SLASH & BURN
Slash & burn agriculture is a farming method that is used to create a field called a swidden. The usual method is to cut down all trees and woody plants in an area. This downed vegetation, or “slash”, is then left to dry. Usually this is done right before the rainiest part of the year. Then, the biomass is burned, resulting in a nutrient-rich layer of ash which makes the soil fertile, as well as temporarily eliminating weed and pest species.
First rain flushes away big parts of this ash, ‘washing out’ the swidden and oversaturating rivers and the sea, especially harming and killing the coral reefs.
After about three to five years, the plot’s productivity significantly decreases due to depletion of nutrients along with weed and pest invasion. This causes the farmers to use chemical treatment and finally abandon the field and move over to a new area. After that the soil is left bare and with no protection against erosion. The time it takes for a swidden to recover depends on the location and can be as little as five years to more than twenty years, after which the plot will be slashed and burned again, repeating the cycle.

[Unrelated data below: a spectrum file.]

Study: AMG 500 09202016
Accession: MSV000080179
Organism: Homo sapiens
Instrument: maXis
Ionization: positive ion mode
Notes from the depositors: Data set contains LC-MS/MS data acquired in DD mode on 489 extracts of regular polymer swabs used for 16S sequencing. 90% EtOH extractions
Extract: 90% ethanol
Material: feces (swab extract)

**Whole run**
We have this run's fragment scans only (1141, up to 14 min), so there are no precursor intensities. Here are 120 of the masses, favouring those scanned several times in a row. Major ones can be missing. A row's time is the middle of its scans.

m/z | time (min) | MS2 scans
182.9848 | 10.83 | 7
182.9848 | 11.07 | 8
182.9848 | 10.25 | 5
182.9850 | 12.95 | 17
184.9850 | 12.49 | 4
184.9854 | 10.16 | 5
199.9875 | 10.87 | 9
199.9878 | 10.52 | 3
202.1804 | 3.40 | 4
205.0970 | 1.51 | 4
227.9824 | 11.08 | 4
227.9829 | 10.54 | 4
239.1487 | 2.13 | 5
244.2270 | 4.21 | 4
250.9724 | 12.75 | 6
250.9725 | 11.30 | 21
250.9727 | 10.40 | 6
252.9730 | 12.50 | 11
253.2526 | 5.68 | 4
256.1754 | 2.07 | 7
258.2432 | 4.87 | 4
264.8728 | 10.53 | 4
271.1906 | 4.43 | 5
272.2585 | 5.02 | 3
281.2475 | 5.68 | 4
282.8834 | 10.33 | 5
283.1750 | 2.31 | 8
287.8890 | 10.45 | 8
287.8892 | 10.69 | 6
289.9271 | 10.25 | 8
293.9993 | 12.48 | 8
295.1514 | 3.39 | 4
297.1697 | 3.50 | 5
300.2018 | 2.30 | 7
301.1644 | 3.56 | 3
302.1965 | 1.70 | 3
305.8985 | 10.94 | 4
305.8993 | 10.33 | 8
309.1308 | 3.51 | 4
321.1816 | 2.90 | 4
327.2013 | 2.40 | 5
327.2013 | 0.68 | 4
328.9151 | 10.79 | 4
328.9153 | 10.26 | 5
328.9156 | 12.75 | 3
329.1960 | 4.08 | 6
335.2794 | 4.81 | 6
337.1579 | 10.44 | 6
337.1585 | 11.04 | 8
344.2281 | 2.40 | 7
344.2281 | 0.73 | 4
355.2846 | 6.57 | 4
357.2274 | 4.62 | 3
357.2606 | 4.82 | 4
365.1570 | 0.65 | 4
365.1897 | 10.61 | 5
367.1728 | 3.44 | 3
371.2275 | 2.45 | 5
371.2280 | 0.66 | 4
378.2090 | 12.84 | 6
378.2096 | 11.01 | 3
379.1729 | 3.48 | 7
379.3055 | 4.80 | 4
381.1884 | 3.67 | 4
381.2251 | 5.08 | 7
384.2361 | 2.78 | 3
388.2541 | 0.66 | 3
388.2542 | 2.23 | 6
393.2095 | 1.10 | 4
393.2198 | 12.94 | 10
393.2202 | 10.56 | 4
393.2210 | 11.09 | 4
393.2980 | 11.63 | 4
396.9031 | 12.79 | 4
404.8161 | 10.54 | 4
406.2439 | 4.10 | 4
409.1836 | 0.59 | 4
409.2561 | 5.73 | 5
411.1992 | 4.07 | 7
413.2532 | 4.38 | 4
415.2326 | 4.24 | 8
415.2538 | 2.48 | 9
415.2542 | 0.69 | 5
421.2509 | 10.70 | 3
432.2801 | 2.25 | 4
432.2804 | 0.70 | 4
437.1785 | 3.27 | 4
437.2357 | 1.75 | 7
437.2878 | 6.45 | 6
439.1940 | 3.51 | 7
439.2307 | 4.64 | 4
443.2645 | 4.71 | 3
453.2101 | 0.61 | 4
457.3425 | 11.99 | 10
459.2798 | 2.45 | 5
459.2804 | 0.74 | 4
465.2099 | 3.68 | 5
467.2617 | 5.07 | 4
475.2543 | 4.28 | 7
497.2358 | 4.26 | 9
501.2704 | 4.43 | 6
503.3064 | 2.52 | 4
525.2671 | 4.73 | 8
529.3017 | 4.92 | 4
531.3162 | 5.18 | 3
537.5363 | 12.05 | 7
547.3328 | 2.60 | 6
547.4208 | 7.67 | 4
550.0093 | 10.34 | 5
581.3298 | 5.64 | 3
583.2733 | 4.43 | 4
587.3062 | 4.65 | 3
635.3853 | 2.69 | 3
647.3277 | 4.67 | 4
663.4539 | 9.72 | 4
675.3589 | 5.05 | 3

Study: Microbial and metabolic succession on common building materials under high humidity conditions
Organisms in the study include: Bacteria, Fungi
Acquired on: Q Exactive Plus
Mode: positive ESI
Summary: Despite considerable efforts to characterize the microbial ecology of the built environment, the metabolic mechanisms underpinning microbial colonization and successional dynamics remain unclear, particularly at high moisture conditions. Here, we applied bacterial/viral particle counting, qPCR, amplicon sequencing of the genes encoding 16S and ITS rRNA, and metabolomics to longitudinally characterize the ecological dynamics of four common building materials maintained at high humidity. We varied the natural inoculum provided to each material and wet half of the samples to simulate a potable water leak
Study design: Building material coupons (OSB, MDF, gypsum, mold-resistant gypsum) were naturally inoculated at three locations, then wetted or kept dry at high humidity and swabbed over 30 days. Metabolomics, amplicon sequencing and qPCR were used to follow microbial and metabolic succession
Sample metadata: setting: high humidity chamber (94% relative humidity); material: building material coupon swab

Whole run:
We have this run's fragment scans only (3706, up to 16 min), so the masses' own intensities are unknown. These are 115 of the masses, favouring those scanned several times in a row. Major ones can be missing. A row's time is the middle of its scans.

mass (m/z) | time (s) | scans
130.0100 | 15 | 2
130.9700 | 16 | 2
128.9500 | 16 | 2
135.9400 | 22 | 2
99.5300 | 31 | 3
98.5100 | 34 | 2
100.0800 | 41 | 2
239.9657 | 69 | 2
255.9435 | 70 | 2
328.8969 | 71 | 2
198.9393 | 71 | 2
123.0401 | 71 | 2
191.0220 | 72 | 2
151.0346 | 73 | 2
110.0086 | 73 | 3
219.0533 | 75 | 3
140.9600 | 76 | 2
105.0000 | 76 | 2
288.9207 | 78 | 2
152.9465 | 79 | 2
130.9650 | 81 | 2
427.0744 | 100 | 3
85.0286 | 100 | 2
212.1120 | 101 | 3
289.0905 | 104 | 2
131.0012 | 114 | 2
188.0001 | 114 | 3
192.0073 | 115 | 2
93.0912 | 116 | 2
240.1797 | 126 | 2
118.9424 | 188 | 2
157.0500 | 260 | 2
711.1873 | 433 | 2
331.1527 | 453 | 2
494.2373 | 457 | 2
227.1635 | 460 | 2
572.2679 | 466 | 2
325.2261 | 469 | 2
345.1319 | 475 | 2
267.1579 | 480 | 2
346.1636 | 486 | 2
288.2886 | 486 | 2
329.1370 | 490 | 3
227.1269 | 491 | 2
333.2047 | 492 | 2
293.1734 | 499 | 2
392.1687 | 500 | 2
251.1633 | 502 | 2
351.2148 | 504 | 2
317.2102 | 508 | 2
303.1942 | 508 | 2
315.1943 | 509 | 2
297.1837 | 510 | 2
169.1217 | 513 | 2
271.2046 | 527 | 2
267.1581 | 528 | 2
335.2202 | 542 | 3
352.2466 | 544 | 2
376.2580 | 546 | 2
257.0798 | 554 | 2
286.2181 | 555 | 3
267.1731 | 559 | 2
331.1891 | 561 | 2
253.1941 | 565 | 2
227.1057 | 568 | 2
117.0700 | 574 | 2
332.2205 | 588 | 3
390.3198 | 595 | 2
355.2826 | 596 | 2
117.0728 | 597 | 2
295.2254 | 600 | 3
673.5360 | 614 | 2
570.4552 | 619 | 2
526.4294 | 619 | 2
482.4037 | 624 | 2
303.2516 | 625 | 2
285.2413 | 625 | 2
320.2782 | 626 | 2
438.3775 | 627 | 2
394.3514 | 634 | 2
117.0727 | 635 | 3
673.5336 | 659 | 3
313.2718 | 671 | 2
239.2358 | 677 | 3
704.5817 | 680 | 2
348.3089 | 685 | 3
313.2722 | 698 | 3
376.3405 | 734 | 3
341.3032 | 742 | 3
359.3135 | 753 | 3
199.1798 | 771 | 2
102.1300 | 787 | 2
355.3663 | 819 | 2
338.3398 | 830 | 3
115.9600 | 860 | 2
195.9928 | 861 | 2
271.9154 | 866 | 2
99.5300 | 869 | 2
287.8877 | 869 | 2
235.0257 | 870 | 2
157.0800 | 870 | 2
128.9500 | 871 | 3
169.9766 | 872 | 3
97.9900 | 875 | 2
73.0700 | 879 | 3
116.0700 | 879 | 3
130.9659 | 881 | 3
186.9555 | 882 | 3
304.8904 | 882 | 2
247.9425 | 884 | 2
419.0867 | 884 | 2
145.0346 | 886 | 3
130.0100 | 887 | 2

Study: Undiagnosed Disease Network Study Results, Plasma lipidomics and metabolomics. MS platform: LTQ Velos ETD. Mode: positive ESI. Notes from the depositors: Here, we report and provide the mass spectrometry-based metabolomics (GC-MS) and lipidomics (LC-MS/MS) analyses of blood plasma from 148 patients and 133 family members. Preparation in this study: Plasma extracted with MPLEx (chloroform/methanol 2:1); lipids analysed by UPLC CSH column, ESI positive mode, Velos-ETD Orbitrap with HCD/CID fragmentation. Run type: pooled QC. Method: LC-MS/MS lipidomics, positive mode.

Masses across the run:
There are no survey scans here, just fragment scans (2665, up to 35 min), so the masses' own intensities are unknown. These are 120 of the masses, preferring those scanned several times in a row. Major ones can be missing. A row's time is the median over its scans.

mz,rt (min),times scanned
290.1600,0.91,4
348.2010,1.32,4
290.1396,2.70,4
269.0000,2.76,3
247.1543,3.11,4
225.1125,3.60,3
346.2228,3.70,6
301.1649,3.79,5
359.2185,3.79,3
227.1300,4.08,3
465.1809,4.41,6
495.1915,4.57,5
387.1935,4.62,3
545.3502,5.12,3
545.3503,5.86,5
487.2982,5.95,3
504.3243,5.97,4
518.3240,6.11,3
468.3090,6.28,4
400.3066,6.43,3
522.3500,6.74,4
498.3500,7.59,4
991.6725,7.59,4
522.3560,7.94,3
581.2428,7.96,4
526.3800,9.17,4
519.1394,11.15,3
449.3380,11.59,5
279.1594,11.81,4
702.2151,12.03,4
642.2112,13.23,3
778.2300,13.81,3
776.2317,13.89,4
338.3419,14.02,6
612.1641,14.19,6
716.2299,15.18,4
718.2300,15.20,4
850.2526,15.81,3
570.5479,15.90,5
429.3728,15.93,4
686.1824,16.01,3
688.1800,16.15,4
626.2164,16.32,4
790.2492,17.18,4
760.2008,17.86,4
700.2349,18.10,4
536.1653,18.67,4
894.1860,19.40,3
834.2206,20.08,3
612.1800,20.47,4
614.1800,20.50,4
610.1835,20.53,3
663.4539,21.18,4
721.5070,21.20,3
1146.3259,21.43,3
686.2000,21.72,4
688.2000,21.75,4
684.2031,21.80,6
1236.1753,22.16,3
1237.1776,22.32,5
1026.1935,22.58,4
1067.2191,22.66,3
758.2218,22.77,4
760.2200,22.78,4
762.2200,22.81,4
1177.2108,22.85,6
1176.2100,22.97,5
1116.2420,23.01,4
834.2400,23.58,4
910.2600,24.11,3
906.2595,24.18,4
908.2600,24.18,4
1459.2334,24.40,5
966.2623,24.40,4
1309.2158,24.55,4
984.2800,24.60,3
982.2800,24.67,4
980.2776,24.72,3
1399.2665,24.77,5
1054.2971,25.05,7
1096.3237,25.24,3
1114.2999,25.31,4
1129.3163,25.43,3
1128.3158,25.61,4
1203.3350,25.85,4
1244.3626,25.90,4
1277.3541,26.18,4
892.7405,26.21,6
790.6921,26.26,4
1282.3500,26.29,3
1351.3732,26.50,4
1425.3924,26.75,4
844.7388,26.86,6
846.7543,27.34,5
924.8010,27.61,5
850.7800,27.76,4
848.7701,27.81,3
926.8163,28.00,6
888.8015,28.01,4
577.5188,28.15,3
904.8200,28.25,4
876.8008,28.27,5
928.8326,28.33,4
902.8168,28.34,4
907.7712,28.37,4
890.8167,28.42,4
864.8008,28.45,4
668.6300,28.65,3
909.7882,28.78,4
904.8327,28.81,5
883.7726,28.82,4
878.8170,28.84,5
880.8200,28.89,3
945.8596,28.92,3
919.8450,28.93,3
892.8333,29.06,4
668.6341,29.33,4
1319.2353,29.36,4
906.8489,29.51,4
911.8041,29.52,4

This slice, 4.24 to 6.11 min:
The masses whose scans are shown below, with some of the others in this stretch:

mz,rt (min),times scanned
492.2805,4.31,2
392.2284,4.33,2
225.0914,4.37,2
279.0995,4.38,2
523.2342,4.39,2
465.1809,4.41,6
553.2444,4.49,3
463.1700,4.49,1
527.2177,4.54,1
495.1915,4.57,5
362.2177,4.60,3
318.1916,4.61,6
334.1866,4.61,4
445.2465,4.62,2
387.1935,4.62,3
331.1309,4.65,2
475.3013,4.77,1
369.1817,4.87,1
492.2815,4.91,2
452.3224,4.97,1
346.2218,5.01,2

An additional burden for humans and the environment through this method is the enormous smoke development. In some cases, this is so strong that it still has harmful effects on health in neighboring countries and also creates political tensions.
Bomb fishing, also known as dynamite fishing, is a highly destructive, largely illegal method of catching fish by using dynamite or other types of explosives to send shock-waves through the water, stunning or killing fish which are then collected afterwards.
This method is highly destructive to the ecosystem as it kills all organisms surrounding the Impact Zone, while only a small percentage of killed fish is used by the fisherman. Furthermore it damages the physical structure of corals along the reefs which are vital to the coastal ecosystem.